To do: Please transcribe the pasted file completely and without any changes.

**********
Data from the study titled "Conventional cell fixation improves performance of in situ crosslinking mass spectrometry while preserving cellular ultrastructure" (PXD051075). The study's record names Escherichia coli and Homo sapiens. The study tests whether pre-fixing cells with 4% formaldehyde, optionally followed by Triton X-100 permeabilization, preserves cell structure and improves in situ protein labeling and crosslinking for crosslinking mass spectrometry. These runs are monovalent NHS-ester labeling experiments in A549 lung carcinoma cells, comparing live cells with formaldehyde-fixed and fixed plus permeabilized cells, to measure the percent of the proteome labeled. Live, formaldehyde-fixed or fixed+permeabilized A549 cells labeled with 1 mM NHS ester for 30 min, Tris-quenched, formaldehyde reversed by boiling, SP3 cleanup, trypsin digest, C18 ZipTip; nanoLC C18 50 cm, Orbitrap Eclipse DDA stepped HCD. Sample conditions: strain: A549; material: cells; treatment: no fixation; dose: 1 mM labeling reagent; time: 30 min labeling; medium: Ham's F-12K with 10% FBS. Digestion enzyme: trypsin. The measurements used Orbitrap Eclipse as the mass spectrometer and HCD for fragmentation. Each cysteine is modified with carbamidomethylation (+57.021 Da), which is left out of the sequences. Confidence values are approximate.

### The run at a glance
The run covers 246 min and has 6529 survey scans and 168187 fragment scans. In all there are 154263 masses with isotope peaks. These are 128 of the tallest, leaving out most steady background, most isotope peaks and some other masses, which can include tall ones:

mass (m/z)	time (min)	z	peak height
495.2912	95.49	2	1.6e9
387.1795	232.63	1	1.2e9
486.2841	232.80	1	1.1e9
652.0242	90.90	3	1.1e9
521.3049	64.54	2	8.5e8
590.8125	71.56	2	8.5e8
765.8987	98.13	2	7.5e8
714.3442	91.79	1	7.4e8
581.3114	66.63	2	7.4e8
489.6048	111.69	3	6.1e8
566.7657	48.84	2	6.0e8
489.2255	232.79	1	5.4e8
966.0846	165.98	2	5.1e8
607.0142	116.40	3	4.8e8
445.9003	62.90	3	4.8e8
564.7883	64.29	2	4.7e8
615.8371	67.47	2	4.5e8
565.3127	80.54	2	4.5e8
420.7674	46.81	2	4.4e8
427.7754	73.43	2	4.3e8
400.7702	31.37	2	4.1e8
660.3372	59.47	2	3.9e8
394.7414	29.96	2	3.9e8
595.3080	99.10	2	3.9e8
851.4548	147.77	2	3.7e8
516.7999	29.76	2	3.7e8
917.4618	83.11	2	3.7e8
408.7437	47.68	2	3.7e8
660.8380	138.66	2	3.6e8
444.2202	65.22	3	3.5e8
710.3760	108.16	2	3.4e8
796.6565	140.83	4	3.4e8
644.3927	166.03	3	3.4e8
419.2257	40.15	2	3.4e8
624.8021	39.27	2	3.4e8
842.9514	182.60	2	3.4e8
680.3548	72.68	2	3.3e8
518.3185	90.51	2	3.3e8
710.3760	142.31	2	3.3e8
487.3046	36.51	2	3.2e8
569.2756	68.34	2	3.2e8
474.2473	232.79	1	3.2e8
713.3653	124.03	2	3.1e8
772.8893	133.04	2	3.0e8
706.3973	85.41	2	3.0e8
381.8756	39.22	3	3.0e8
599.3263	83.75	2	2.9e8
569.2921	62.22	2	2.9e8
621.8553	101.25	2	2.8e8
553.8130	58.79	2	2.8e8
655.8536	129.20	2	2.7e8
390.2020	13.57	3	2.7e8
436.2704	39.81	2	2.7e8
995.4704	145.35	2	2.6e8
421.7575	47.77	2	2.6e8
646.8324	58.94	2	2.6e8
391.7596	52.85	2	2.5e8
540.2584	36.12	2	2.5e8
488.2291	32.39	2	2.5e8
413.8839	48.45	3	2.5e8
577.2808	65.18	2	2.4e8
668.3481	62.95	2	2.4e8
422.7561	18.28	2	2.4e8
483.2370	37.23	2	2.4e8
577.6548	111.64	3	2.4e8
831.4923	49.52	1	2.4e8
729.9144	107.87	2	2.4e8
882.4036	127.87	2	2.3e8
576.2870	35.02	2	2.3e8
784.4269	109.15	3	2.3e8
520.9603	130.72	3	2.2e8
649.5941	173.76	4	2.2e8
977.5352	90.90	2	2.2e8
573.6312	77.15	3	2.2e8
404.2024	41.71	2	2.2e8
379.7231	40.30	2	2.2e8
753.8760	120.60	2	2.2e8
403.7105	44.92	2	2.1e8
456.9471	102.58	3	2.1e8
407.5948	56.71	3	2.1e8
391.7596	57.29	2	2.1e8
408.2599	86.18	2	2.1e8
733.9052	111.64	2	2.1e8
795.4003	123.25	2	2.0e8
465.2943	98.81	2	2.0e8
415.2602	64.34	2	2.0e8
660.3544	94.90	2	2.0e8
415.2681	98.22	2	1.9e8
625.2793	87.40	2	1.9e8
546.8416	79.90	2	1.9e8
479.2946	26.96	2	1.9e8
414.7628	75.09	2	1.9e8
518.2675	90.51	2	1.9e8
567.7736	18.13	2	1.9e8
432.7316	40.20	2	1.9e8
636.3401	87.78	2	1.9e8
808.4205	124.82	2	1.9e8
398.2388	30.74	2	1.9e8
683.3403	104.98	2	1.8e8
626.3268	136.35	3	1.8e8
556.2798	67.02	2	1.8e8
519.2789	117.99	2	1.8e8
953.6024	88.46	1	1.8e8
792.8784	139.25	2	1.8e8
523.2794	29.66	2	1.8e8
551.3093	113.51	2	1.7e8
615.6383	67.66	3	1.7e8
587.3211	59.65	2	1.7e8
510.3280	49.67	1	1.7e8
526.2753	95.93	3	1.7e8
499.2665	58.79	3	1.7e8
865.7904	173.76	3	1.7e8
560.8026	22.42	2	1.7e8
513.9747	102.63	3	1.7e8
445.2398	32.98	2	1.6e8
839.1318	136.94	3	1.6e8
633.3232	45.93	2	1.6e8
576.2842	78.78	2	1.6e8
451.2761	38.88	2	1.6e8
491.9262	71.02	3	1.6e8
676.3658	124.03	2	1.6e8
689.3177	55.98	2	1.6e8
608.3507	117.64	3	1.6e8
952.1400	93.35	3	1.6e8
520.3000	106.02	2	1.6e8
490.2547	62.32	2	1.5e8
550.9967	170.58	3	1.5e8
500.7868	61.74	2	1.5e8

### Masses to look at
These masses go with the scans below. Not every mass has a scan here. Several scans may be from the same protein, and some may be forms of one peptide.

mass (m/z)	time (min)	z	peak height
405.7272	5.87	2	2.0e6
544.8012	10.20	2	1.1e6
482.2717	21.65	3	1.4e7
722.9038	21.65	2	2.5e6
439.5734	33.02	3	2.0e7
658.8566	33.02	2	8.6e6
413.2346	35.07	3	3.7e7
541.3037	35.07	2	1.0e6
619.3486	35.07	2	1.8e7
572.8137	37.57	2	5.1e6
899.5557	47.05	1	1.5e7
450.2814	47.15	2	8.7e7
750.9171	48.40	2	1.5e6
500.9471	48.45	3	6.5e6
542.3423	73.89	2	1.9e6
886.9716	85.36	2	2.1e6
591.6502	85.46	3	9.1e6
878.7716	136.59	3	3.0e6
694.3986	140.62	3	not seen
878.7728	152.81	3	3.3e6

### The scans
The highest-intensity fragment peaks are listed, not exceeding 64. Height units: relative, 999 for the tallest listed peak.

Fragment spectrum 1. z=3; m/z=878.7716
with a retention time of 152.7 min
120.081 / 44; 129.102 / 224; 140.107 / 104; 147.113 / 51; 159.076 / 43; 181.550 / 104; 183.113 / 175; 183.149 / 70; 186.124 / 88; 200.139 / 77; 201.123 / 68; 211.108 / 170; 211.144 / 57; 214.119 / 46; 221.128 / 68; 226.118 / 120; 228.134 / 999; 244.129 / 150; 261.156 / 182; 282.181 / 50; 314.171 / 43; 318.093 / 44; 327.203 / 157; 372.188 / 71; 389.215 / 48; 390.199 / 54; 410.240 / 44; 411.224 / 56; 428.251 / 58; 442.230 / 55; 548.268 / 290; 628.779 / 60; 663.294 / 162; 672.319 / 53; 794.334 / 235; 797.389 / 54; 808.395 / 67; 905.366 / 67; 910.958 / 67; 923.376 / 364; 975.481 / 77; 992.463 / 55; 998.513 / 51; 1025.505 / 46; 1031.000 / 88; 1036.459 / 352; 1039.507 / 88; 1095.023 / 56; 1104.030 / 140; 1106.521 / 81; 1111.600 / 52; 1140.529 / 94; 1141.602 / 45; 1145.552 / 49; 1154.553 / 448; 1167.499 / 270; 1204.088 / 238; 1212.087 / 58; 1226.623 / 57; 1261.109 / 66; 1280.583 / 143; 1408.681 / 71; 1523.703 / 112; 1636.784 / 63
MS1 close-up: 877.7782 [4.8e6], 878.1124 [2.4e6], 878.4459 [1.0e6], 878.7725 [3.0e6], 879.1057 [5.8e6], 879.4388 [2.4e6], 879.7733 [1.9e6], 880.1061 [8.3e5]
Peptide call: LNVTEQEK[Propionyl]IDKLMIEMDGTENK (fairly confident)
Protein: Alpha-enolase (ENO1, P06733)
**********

Data from the study titled "Conventional cell fixation improves performance of in situ crosslinking mass spectrometry while preserving cellular ultrastructure" (PXD051075). The study's record names Escherichia coli and Homo sapiens. The study tests whether pre-fixing cells with 4% formaldehyde, optionally followed by Triton X-100 permeabilization, preserves cell structure and improves in situ protein labeling and crosslinking for crosslinking mass spectrometry. These runs are monovalent NHS-ester labeling experiments in A549 lung carcinoma cells, comparing live cells with formaldehyde-fixed and fixed plus permeabilized cells, to measure the percent of the proteome labeled. Live, formaldehyde-fixed or fixed+permeabilized A549 cells labeled with 1 mM NHS ester for 30 min, Tris-quenched, formaldehyde reversed by boiling, SP3 cleanup, trypsin digest, C18 ZipTip; nanoLC C18 50 cm, Orbitrap Eclipse DDA stepped HCD. Sample conditions: strain: A549; material: cells; treatment: no fixation; dose: 1 mM labeling reagent; time: 30 min labeling; medium: Ham's F-12K with 10% FBS. Digestion enzyme: trypsin. The measurements used Orbitrap Eclipse as the mass spectrometer and HCD for fragmentation. Each cysteine is modified with carbamidomethylation (+57.021 Da), which is left out of the sequences. Confidence values are approximate.

### The run at a glance
The run covers 246 min and has 6529 survey scans and 168187 fragment scans. In all there are 154263 masses with isotope peaks. These are 128 of the tallest, leaving out most steady background, most isotope peaks and some other masses, which can include tall ones:

mass (m/z)	time (min)	z	peak height
495.2912	95.49	2	1.6e9
387.1795	232.63	1	1.2e9
486.2841	232.80	1	1.1e9
652.0242	90.90	3	1.1e9
521.3049	64.54	2	8.5e8
590.8125	71.56	2	8.5e8
765.8987	98.13	2	7.5e8
714.3442	91.79	1	7.4e8
581.3114	66.63	2	7.4e8
489.6048	111.69	3	6.1e8
566.7657	48.84	2	6.0e8
489.2255	232.79	1	5.4e8
966.0846	165.98	2	5.1e8
607.0142	116.40	3	4.8e8
445.9003	62.90	3	4.8e8
564.7883	64.29	2	4.7e8
615.8371	67.47	2	4.5e8
565.3127	80.54	2	4.5e8
420.7674	46.81	2	4.4e8
427.7754	73.43	2	4.3e8
400.7702	31.37	2	4.1e8
660.3372	59.47	2	3.9e8
394.7414	29.96	2	3.9e8
595.3080	99.10	2	3.9e8
851.4548	147.77	2	3.7e8
516.7999	29.76	2	3.7e8
917.4618	83.11	2	3.7e8
408.7437	47.68	2	3.7e8
660.8380	138.66	2	3.6e8
444.2202	65.22	3	3.5e8
710.3760	108.16	2	3.4e8
796.6565	140.83	4	3.4e8
644.3927	166.03	3	3.4e8
419.2257	40.15	2	3.4e8
624.8021	39.27	2	3.4e8
842.9514	182.60	2	3.4e8
680.3548	72.68	2	3.3e8
518.3185	90.51	2	3.3e8
710.3760	142.31	2	3.3e8
487.3046	36.51	2	3.2e8
569.2756	68.34	2	3.2e8
474.2473	232.79	1	3.2e8
713.3653	124.03	2	3.1e8
772.8893	133.04	2	3.0e8
706.3973	85.41	2	3.0e8
381.8756	39.22	3	3.0e8
599.3263	83.75	2	2.9e8
569.2921	62.22	2	2.9e8
621.8553	101.25	2	2.8e8
553.8130	58.79	2	2.8e8
655.8536	129.20	2	2.7e8
390.2020	13.57	3	2.7e8
436.2704	39.81	2	2.7e8
995.4704	145.35	2	2.6e8
421.7575	47.77	2	2.6e8
646.8324	58.94	2	2.6e8
391.7596	52.85	2	2.5e8
540.2584	36.12	2	2.5e8
488.2291	32.39	2	2.5e8
413.8839	48.45	3	2.5e8
577.2808	65.18	2	2.4e8
668.3481	62.95	2	2.4e8
422.7561	18.28	2	2.4e8
483.2370	37.23	2	2.4e8
577.6548	111.64	3	2.4e8
831.4923	49.52	1	2.4e8
729.9144	107.87	2	2.4e8
882.4036	127.87	2	2.3e8
576.2870	35.02	2	2.3e8
784.4269	109.15	3	2.3e8
520.9603	130.72	3	2.2e8
649.5941	173.76	4	2.2e8
977.5352	90.90	2	2.2e8
573.6312	77.15	3	2.2e8
404.2024	41.71	2	2.2e8
379.7231	40.30	2	2.2e8
753.8760	120.60	2	2.2e8
403.7105	44.92	2	2.1e8
456.9471	102.58	3	2.1e8
407.5948	56.71	3	2.1e8
391.7596	57.29	2	2.1e8
408.2599	86.18	2	2.1e8
733.9052	111.64	2	2.1e8
795.4003	123.25	2	2.0e8
465.2943	98.81	2	2.0e8
415.2602	64.34	2	2.0e8
660.3544	94.90	2	2.0e8
415.2681	98.22	2	1.9e8
625.2793	87.40	2	1.9e8
546.8416	79.90	2	1.9e8
479.2946	26.96	2	1.9e8
414.7628	75.09	2	1.9e8
518.2675	90.51	2	1.9e8
567.7736	18.13	2	1.9e8
432.7316	40.20	2	1.9e8
636.3401	87.78	2	1.9e8
808.4205	124.82	2	1.9e8
398.2388	30.74	2	1.9e8
683.3403	104.98	2	1.8e8
626.3268	136.35	3	1.8e8
556.2798	67.02	2	1.8e8
519.2789	117.99	2	1.8e8
953.6024	88.46	1	1.8e8
792.8784	139.25	2	1.8e8
523.2794	29.66	2	1.8e8
551.3093	113.51	2	1.7e8
615.6383	67.66	3	1.7e8
587.3211	59.65	2	1.7e8
510.3280	49.67	1	1.7e8
526.2753	95.93	3	1.7e8
499.2665	58.79	3	1.7e8
865.7904	173.76	3	1.7e8
560.8026	22.42	2	1.7e8
513.9747	102.63	3	1.7e8
445.2398	32.98	2	1.6e8
839.1318	136.94	3	1.6e8
633.3232	45.93	2	1.6e8
576.2842	78.78	2	1.6e8
451.2761	38.88	2	1.6e8
491.9262	71.02	3	1.6e8
676.3658	124.03	2	1.6e8
689.3177	55.98	2	1.6e8
608.3507	117.64	3	1.6e8
952.1400	93.35	3	1.6e8
520.3000	106.02	2	1.6e8
490.2547	62.32	2	1.5e8
550.9967	170.58	3	1.5e8
500.7868	61.74	2	1.5e8

### Masses to look at
These masses go with the scans below. Not every mass has a scan here. Several scans may be from the same protein, and some may be forms of one peptide.

mass (m/z)	time (min)	z	peak height
405.7272	5.87	2	2.0e6
544.8012	10.20	2	1.1e6
482.2717	21.65	3	1.4e7
722.9038	21.65	2	2.5e6
439.5734	33.02	3	2.0e7
658.8566	33.02	2	8.6e6
413.2346	35.07	3	3.7e7
541.3037	35.07	2	1.0e6
619.3486	35.07	2	1.8e7
572.8137	37.57	2	5.1e6
899.5557	47.05	1	1.5e7
450.2814	47.15	2	8.7e7
750.9171	48.40	2	1.5e6
500.9471	48.45	3	6.5e6
542.3423	73.89	2	1.9e6
886.9716	85.36	2	2.1e6
591.6502	85.46	3	9.1e6
878.7716	136.59	3	3.0e6
694.3986	140.62	3	not seen
878.7728	152.81	3	3.3e6

### The scans
The highest-intensity fragment peaks are listed, not exceeding 64. Height units: relative, 999 for the tallest listed peak.

Fragment spectrum 1. z=3; m/z=878.7716
with a retention time of 152.7 min
120.081 / 44; 129.102 / 224; 140.107 / 104; 147.113 / 51; 159.076 / 43; 181.550 / 104; 183.113 / 175; 183.149 / 70; 186.124 / 88; 200.139 / 77; 201.123 / 68; 211.108 / 170; 211.144 / 57; 214.119 / 46; 221.128 / 68; 226.118 / 120; 228.134 / 999; 244.129 / 150; 261.156 / 182; 282.181 / 50; 314.171 / 43; 318.093 / 44; 327.203 / 157; 372.188 / 71; 389.215 / 48; 390.199 / 54; 410.240 / 44; 411.224 / 56; 428.251 / 58; 442.230 / 55; 548.268 / 290; 628.779 / 60; 663.294 / 162; 672.319 / 53; 794.334 / 235; 797.389 / 54; 808.395 / 67; 905.366 / 67; 910.958 / 67; 923.376 / 364; 975.481 / 77; 992.463 / 55; 998.513 / 51; 1025.505 / 46; 1031.000 / 88; 1036.459 / 352; 1039.507 / 88; 1095.023 / 56; 1104.030 / 140; 1106.521 / 81; 1111.600 / 52; 1140.529 / 94; 1141.602 / 45; 1145.552 / 49; 1154.553 / 448; 1167.499 / 270; 1204.088 / 238; 1212.087 / 58; 1226.623 / 57; 1261.109 / 66; 1280.583 / 143; 1408.681 / 71; 1523.703 / 112; 1636.784 / 63
MS1 close-up: 877.7782 [4.8e6], 878.1124 [2.4e6], 878.4459 [1.0e6], 878.7725 [3.0e6], 879.1057 [5.8e6], 879.4388 [2.4e6], 879.7733 [1.9e6], 880.1061 [8.3e5]
Peptide call: LNVTEQEK[Propionyl]IDKLMIEMDGTENK (fairly confident)
Protein: Alpha-enolase (ENO1, P06733)